On the Arts

Sandy Duncan ages into 'Driving Miss Daisy'

dmenconi@newsobserver.comMay 3, 2014 

Sandy Duncan in N.C. Theatre’s production of “Driving Miss Daisy.”


  • Details

    What: Sandy Duncan starring in N.C. Theatre’s “Driving Miss Daisy”

    When: Through May 11

    Where: A.J. Fletcher Theatre at Duke Energy Center for the Performing Arts, 2 E. South St., Raleigh

    Cost: $56.75-$78.30

    Info: 919-831-6941 ext.6944 or nctheatre.com

What do you get when you put granny glasses and a gray wig on Peter Pan? Peter Pan in granny glasses and a gray wig.


That’s how a newspaper review opened in 2009, the last time Sandy Duncan played the title character in “Driving Miss Daisy.” Reading it during a break in rehearsals for N.C. Theatre’s production, Duncan laughed and made a confession.

“I actually don’t remember doing this at all,” she said. “I had calcemia from taking too much vitamin D. The bottle was mislabeled and I was taking about 25 times the dosage I was supposed to, which put me in a state of total dementia. I did three plays like that and it was awful. I thought I was losing my mind with early onset of Alzheimer’s. Finally, my son insisted I go to the hospital and they figured it out.”

Duncan recovered well enough that she was able to play Ruby Keeler in “No, No, Nanette” several years later, “doing the windshield-wiper leg kicks in front of all these 24-year-olds,” she said. But Duncan required pain shots to get through every show (she’s a trouper, after all), and she finally had to have back surgery earlier this year.

“Aging sucks,” declared Duncan, who is now 68 years old. “I can’t think of one positive thing about it; there’s a new ache or wrinkle every day. I don’t know if I want to dance anymore. I’m gonna be 69 this year, and it gets to be unseemly. You do get to a point where you shouldn’t. But we all age differently. I don’t think I look 68, but this role of Daisy was originated by a woman who was 46.

“It’s theater, which suspends reality,” she added. “It doesn’t matter what the character’s age is. ‘Put gray tights on a 35-year-old and have her play a 12-year-old’ – whoever heard of such a thing?”

‘I get Daisy’s dilemma’

One possible silver lining is that getting older has given Duncan ample psychological preparation to play Daisy Werthan, a role that won Jessica Tandy an Academy Award for the 1989 movie version. “Driving Miss Daisy” centers on the longtime relationship between Daisy and Hoke (played by Kevyn Morrow in the NCT production), an African-American chauffeur that Daisy’s son Boolie (Bob Hess) hires against her will.

Daisy is Jewish and living in the South, and racial and religious tensions create ample room for conflict. Still, the character’s declining faculties serve as her biggest hurdle throughout.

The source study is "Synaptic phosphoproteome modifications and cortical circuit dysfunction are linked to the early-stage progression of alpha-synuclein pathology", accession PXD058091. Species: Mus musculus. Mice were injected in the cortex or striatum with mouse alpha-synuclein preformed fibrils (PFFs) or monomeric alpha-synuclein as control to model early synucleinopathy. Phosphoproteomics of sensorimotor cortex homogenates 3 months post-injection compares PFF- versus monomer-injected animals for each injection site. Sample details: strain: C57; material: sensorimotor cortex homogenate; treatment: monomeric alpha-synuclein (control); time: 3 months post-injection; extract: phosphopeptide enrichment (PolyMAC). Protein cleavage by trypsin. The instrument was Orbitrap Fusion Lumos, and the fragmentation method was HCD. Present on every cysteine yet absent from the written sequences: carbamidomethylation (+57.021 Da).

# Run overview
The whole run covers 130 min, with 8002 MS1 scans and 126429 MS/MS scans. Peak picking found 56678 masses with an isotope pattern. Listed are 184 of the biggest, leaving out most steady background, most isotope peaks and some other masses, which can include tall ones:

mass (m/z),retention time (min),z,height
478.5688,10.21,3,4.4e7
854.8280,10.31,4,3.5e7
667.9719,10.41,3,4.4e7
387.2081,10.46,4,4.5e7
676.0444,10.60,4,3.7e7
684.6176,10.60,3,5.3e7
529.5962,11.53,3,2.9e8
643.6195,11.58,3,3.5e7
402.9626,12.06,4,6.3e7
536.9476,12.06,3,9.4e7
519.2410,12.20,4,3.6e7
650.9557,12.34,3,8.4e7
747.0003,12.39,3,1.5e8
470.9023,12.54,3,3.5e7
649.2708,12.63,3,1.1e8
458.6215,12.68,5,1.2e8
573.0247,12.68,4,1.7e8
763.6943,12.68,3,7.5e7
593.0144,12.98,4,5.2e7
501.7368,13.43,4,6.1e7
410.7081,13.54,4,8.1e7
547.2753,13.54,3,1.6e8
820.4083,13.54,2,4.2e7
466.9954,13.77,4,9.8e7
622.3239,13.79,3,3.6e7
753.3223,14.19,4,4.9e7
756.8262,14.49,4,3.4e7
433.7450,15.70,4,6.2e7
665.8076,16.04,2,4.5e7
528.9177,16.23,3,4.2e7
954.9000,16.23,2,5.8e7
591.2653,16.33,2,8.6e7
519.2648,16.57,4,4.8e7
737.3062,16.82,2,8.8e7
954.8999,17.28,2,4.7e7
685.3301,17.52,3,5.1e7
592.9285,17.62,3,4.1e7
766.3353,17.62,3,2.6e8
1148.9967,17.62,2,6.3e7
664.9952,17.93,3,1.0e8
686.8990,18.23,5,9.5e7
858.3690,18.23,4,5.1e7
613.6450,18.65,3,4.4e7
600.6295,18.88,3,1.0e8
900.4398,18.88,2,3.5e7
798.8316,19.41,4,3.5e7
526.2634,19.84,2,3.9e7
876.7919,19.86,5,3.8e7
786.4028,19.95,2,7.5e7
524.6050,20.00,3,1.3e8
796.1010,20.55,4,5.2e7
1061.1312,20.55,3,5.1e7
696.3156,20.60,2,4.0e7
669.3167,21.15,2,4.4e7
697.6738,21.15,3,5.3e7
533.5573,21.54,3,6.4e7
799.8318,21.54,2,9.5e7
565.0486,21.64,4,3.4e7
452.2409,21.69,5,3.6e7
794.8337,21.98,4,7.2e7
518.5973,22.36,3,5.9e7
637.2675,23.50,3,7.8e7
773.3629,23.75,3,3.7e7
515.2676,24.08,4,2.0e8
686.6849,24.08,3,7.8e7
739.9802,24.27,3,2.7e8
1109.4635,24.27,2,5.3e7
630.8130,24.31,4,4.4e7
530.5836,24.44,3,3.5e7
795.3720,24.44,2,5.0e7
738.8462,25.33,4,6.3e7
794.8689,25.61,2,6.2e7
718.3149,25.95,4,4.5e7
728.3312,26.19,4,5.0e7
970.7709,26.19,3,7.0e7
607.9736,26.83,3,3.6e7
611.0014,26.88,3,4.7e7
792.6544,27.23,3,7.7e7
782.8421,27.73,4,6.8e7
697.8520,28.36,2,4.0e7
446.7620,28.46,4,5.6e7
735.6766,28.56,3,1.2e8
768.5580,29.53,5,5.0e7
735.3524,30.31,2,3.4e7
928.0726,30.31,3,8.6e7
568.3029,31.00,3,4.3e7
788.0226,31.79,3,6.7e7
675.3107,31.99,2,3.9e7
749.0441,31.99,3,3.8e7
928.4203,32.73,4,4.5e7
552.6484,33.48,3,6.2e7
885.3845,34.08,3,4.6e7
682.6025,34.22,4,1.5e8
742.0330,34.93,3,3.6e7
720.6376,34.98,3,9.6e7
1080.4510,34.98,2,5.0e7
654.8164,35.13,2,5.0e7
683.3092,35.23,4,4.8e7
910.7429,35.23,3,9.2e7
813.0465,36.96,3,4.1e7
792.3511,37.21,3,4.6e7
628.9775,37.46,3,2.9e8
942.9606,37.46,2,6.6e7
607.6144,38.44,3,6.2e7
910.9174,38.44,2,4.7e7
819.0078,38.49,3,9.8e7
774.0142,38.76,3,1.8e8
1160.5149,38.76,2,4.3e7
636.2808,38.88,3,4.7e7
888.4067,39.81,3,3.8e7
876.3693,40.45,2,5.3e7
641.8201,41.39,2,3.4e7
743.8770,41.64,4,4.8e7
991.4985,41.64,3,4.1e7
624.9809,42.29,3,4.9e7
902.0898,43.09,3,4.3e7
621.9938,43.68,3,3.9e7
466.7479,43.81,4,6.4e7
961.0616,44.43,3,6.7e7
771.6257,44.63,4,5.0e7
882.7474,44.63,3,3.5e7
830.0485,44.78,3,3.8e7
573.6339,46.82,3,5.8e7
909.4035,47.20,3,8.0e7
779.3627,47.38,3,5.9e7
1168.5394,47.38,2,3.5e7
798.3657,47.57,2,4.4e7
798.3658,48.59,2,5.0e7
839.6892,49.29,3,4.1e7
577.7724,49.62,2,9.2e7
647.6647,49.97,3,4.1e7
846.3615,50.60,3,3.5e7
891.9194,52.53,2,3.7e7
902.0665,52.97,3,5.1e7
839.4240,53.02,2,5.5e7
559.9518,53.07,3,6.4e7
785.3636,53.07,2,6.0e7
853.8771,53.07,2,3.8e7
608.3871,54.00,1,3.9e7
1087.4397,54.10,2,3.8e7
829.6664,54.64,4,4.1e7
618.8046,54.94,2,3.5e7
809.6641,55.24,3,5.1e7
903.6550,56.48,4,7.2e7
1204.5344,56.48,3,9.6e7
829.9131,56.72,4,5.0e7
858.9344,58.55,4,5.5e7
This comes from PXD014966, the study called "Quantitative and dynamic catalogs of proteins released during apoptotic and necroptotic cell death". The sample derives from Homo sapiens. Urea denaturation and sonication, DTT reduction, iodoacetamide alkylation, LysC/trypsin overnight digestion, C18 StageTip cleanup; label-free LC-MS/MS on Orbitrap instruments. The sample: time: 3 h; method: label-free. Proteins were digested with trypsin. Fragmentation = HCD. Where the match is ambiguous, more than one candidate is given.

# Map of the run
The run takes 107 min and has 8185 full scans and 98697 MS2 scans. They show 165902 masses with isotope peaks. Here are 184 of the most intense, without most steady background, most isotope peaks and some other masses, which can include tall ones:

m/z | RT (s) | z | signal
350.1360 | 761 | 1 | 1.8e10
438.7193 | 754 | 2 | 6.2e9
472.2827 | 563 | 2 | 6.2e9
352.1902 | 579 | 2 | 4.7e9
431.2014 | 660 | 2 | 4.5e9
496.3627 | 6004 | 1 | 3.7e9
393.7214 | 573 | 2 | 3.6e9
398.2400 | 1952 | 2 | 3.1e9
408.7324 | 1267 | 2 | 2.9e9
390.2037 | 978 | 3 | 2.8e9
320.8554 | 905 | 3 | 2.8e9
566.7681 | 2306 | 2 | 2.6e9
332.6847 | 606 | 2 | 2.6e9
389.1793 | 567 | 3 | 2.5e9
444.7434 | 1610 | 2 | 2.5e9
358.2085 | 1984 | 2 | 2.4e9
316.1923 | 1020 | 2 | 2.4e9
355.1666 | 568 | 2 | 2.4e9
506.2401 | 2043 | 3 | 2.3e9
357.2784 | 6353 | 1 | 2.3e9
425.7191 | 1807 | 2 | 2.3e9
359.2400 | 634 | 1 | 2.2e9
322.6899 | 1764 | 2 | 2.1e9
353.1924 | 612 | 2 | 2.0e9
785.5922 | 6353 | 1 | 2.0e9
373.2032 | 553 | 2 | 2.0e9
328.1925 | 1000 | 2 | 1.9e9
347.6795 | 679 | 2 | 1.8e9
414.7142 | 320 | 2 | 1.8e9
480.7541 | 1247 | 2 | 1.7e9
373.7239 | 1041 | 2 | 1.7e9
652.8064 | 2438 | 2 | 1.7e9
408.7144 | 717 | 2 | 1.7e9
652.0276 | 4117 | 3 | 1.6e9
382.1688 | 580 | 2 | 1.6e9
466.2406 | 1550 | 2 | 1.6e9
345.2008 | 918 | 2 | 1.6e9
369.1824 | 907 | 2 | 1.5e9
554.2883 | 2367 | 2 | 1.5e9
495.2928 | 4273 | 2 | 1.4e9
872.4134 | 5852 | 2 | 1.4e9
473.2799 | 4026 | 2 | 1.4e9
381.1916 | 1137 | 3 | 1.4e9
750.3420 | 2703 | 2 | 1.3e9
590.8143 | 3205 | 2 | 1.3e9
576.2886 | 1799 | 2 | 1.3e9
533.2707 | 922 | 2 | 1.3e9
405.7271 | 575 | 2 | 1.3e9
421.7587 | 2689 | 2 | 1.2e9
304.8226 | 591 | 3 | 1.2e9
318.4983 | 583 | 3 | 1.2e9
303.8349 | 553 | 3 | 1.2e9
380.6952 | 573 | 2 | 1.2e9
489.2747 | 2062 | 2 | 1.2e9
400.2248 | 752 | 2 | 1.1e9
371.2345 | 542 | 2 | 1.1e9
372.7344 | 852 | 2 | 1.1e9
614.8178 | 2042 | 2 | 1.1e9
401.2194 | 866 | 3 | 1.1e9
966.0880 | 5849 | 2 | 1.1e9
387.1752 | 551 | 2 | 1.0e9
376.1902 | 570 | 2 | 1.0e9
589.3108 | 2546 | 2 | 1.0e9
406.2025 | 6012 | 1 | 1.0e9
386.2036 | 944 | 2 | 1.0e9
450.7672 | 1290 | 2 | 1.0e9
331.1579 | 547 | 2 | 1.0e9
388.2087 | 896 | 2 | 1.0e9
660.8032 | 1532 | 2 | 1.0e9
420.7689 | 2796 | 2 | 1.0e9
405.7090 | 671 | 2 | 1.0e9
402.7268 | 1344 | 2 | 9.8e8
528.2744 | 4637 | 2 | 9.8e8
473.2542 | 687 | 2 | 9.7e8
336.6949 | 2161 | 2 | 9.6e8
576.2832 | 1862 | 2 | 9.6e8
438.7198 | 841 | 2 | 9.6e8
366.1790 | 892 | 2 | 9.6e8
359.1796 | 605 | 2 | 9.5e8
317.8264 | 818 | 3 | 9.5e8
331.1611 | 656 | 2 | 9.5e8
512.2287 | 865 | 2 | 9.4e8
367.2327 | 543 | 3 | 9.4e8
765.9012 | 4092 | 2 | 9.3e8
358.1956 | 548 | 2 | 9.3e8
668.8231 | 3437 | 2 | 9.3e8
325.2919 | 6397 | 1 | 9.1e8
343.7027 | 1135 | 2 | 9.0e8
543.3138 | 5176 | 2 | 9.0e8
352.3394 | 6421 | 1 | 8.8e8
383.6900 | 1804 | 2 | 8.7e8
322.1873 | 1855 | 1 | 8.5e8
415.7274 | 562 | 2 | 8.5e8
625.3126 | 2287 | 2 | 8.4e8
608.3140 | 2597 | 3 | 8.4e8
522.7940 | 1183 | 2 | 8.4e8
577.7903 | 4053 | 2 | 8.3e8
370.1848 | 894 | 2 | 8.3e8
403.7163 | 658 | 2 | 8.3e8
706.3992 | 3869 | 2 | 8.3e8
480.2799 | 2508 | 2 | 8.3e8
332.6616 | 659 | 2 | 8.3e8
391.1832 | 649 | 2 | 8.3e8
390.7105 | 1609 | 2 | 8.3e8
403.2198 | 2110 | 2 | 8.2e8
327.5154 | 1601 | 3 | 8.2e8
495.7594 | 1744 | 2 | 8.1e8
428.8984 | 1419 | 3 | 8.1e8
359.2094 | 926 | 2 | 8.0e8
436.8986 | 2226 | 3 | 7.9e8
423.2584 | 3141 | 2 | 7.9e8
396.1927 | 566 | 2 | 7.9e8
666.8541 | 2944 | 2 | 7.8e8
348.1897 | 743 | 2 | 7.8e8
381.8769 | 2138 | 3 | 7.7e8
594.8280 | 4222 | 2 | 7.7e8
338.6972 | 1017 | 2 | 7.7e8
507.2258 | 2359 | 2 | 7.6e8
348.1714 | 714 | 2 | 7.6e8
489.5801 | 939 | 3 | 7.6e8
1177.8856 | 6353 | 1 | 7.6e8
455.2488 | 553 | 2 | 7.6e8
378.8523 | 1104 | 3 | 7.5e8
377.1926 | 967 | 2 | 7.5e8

“I absolutely relate to this part,” Duncan said. “Once you cross that great divide of 65, there are a lot of fears and issues, and I’ve had them all. At a certain point, everything gets credited to age and you feel like you’re losing it. You get afraid things will be taken away, or you’ll be put somewhere. I totally get Daisy’s dilemma.”

Not that empathy makes the part any easier to play. Duncan described “Driving Miss Daisy” as “deceptively hard” for an actor. It consists of around two-dozen vignettes spanning a quarter-century, with numerous whiplash shifts in both emotion and chronology.

“It’s tough on the actors,” said Eric Woodall, the play’s director. “They finish one scene and then have to figure out what’s next – what they’re feeling, and what age they are. There are no stops, either. The entire time, Sandy is either onstage or changing clothes backstage. So it really does not let up. Once she starts that drive, it doesn’t stop.”

Long career, landmark roles

“Driving Miss Daisy” represents a homecoming of sorts for Woodall, who grew up in Benson before going off to New York to work as a casting director. When he signed on to direct “Daisy” for NCT, his first choice was Duncan – partly because she’s a native Southerner (born and raised in Texas), and partly because the first Broadway show he ever saw was Duncan playing “Peter Pan” in the 1980s.

“I think I was 12, and seeing her was part of the bug that bit me to do this,” Woodall said. “After the show, I told my mom, ‘This is what I wanna do.’ I’ve always had a love for her and that show and many other things she’s done on TV and stage.”

Going back to her 1970s heyday, Duncan’s career includes roles in landmarks like the 1977 mini-series “Roots,” not to mention pitch-woman for Nabisco’s Wheat Thins. Her pixie-ish stature and demeanor also landed Duncan parts as “Pinocchio” as well as “Peter Pan.”

But ask Duncan her favorite part and she cites her first big job in New York, the musical “Carousel” with choreographer Agnes de Mille. Duncan was initially dismissed during tryouts (because, she said, “I’m a terrible auditioner”) before being called back because de Mille was dissatisfied with her alternatives for the part of Louise.

“Agnes told me, ‘All right, I’m givin’ ya the part, but you’ve gotta take 10 pounds of that lard off,’ ” Duncan said, laughing at the memory. “‘Oh, um … OK.’ I’ve never exactly been big. Opening night came and Agnes was with Philip Burton, Richard’s father. Afterward she told me, ‘That was lovely, my dear, but Bambi Linn jumped higher.’ Bambi Linn had done the part originally. And Richard said, ‘Yes, but you see, Agnes, Sandy knows why she’s jumping.’

“I cling to that.”

Menconi: 919-829-4759 or www.newsobserver.com/OnTheBeat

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